I think the issue of moral support is very interesting, so I wanted to discuss it here. I’m very fortunate in having a person who will always provide unwavering support and understanding for me in any situation. That person is my sister. I know that no matter what situation I find myself in, I can share it with her and she will say, “I love you and I’m always 100% on your side, and nothing will change that. You know this, right?” And after that she will offer a very direct and honest opinion about the situation, without mincing words and trying to dance around the issue. If she thinks I’m being a blathering fool, she will inform me about that in great detail and provide many thought-out arguments in support of that opinion. Then, we will talk about the situation for as long as I need and as many times as I need until I find a solution.

It is really great to have somebody who will always tell you their honest opinion and will discuss anything that bothers you at great length.

Many people, however, have a completely misguided understanding of moral support. They think it consists of pandering to your self-esteem with facile asseverations as to how you are right about everything and things will be great with no effort on your part.

Recently, for example, I shared with somebody that I thought I was messing things up in a certain important area of my life. “I think I’m making XYZ mistakes,” I said, “and that always comes back to harm me.”

“Oh no,” the well-wishing moral supporter objected. “You do everything perfectly well. There is absolutely no problem you have here. You are wonderful and everything you do is right.”

I found this to be the opposite of helpful. I felt like my serious concerns were dismissed and I was being shut up.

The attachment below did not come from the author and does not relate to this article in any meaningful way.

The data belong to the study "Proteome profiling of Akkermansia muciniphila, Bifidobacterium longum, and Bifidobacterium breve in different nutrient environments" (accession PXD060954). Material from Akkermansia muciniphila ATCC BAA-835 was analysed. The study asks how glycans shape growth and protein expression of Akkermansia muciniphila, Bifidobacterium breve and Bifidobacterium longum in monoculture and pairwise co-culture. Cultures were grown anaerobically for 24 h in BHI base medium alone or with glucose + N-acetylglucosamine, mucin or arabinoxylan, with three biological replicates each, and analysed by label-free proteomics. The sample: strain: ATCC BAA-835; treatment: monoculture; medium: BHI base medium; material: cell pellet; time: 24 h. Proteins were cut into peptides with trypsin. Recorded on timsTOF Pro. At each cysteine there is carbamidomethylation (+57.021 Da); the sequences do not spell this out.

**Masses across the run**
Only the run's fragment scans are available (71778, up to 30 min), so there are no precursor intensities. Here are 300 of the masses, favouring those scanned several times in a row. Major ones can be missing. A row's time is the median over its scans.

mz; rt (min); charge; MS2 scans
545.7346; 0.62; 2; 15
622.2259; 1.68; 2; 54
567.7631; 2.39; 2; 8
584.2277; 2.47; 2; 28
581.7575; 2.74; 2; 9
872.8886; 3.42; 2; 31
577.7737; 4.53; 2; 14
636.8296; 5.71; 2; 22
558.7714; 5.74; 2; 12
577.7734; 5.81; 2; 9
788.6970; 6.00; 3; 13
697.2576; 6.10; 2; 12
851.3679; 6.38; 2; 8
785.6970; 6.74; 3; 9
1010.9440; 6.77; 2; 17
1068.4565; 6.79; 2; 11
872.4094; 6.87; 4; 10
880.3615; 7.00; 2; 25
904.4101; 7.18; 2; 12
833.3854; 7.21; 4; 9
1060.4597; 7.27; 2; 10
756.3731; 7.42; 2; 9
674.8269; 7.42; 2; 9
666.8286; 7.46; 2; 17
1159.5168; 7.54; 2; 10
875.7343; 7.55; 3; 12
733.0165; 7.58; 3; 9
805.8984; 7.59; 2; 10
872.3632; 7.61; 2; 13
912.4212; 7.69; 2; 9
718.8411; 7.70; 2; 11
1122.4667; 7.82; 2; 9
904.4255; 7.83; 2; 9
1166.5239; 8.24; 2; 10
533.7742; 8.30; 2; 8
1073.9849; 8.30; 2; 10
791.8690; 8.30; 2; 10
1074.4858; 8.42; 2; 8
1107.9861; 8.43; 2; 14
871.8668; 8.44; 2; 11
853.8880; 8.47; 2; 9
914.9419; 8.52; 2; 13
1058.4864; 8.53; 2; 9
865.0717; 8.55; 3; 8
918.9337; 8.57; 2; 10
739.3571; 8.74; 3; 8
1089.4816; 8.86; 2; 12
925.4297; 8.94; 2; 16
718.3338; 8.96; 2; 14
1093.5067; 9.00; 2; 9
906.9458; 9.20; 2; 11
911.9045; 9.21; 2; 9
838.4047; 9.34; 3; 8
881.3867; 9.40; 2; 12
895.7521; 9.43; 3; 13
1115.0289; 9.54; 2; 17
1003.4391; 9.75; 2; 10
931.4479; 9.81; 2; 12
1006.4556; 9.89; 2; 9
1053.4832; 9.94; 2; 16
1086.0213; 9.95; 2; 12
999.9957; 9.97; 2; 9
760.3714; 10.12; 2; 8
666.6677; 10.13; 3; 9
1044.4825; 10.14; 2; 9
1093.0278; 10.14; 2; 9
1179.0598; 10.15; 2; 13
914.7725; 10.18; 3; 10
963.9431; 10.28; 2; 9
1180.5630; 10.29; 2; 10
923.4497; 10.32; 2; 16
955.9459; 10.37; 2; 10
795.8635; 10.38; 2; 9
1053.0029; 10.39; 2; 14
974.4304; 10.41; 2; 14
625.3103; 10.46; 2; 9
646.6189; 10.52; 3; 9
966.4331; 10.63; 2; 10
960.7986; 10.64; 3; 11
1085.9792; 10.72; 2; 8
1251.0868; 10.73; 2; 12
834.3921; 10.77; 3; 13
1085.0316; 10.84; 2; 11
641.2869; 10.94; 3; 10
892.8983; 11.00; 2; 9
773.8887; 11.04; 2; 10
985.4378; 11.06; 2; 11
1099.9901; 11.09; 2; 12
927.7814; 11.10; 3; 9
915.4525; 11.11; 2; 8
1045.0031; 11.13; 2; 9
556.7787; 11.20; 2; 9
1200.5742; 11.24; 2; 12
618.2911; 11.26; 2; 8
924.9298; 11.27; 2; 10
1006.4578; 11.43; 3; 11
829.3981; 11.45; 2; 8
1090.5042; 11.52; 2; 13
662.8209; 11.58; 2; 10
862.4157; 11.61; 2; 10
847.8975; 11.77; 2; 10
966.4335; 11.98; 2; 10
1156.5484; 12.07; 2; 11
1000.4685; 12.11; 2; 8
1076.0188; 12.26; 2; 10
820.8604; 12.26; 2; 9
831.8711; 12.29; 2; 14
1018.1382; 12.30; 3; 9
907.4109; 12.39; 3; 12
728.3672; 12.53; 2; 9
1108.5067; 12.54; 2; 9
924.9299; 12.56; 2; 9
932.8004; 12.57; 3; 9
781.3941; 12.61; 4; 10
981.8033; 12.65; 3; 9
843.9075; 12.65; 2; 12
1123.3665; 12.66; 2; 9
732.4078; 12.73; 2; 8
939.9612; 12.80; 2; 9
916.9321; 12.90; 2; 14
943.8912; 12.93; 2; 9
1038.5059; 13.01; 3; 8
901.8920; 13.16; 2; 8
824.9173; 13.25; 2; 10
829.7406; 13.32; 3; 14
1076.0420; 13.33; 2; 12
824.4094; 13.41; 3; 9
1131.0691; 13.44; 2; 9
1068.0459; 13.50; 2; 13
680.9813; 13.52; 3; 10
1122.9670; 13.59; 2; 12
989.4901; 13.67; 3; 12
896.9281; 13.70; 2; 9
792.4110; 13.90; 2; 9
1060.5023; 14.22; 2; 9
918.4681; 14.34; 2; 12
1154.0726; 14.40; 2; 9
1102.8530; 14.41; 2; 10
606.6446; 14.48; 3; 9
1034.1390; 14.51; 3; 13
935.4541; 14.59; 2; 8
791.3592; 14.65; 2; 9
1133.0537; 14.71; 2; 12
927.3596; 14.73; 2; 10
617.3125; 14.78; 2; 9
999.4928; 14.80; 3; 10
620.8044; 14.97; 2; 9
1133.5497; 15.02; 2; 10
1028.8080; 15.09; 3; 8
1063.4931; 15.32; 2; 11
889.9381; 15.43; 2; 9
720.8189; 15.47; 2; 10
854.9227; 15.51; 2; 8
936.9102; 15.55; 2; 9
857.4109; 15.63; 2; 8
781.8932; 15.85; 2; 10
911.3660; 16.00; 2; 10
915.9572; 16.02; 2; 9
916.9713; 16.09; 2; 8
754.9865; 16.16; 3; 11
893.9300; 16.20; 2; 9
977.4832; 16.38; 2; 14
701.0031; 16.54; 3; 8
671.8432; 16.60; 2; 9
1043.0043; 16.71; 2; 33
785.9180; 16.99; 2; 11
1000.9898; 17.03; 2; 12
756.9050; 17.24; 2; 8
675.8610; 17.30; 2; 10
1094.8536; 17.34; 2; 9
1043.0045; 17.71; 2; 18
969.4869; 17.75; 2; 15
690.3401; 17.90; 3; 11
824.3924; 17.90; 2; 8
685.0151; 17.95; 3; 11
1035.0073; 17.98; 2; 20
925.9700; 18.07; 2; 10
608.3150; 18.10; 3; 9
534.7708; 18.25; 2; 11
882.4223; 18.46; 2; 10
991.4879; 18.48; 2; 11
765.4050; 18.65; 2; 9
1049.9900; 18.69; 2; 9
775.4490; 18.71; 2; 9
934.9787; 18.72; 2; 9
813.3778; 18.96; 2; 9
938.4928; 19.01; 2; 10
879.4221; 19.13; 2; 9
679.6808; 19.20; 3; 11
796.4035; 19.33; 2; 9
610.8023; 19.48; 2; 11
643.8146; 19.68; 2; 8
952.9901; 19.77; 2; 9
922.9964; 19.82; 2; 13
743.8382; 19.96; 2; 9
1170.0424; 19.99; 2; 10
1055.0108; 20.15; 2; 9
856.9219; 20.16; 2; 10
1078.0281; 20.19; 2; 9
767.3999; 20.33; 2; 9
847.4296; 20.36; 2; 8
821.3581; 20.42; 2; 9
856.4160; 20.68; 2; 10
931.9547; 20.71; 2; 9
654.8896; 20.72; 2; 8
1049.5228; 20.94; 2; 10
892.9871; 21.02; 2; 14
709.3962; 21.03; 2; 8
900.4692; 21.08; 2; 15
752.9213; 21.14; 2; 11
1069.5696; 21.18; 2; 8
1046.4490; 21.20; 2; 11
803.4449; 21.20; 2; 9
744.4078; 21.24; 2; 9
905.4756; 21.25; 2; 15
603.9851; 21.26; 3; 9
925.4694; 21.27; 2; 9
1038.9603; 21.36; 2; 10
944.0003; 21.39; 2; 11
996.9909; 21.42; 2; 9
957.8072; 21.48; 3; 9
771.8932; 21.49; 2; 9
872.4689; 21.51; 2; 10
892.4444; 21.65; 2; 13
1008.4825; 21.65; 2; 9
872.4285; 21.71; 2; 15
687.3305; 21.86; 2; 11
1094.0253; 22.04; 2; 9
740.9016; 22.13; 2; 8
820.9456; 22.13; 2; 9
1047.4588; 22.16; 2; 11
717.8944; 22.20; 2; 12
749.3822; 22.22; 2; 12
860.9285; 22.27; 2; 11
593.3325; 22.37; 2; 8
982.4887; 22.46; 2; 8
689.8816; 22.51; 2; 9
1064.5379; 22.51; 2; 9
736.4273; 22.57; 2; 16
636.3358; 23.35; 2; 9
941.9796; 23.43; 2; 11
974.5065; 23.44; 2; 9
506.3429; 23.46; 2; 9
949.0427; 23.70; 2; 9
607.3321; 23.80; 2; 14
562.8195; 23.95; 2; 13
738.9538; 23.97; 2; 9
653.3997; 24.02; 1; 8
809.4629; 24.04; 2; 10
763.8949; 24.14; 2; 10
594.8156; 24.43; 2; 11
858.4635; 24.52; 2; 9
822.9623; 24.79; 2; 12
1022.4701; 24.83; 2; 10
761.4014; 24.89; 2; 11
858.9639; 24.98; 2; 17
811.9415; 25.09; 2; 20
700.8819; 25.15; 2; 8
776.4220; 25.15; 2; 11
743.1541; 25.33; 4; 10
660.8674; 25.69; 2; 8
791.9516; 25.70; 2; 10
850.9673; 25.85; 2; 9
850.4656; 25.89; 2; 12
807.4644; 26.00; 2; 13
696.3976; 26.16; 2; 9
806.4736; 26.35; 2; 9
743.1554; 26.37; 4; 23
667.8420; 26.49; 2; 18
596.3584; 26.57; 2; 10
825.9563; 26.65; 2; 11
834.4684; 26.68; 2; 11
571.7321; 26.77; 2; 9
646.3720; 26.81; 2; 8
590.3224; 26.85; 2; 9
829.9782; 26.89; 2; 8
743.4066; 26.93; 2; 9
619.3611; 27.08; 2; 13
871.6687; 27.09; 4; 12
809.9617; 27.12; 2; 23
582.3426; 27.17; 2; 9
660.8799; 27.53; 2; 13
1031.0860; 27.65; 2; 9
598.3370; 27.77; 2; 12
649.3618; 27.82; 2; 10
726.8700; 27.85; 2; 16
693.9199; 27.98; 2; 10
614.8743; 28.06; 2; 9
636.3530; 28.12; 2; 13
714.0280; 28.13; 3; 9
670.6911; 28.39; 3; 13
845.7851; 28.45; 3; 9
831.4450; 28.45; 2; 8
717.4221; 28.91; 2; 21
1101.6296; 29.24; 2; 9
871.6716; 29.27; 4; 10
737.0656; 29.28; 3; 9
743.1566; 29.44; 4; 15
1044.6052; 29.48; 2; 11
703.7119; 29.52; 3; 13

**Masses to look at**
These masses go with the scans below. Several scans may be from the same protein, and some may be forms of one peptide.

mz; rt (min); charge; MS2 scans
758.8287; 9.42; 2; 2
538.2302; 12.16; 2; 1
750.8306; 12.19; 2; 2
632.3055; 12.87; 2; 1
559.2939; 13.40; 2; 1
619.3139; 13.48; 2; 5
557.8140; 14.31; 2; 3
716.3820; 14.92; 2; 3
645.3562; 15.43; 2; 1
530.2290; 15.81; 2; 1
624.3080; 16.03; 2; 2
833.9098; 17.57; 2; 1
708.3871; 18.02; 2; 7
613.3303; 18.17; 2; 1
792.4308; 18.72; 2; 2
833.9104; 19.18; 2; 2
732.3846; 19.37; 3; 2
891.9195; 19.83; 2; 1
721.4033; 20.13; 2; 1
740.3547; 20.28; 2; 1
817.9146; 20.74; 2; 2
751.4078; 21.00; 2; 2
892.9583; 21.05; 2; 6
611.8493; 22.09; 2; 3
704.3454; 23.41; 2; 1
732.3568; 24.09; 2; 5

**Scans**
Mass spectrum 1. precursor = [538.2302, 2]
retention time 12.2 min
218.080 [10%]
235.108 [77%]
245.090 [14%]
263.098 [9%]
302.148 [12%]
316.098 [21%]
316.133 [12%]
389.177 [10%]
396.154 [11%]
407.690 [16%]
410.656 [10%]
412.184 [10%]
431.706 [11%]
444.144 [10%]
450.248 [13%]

It seems like people are so terrified of hurting anybody’s feelings that they often resign themselves to completely shallow, superficial relationships. In any profound, honest relationship, there is bound to be rawness of sentiment and even pain. Don’t we rob ourselves of genuine human contact when we see moral support as nothing but a string of platitudes aimed at distancing ourselves from a person who is facing problems?

It is very easy to respond with, “Oh, you are so great and everything is fantastic” whenever a person tries to share what bothers them. But doing that destroys the possibility of a worthwhile relationship, leaving instead a faked connection that has no depth to it.

“You matter enough to me that I am willing to risk angering and antagonizing you with my honesty,” a friend once said. And that’s how I knew he was a real friend to me, not just somebody who wanted to ingratiate himself with me by faking complete acceptance where, in truth, there was nothing but indifference.

My Mother’s Window and a Riddle

And since I started posting pictures anyway, here is the window in my parents’ living-room. As you can see, my mother doesn’t have the same problems with decorating as I do:

And here is a riddle from my mother that I didn’t manage to solve. She is a math teacher but she didn’t manage to pass her mathematical capacities to me.

The riddle: There is a 12-story building. Two people live on the first floor, and then each floor has twice as many residents as the preceding floor. Which button gets pressed most often in the building’s elevator?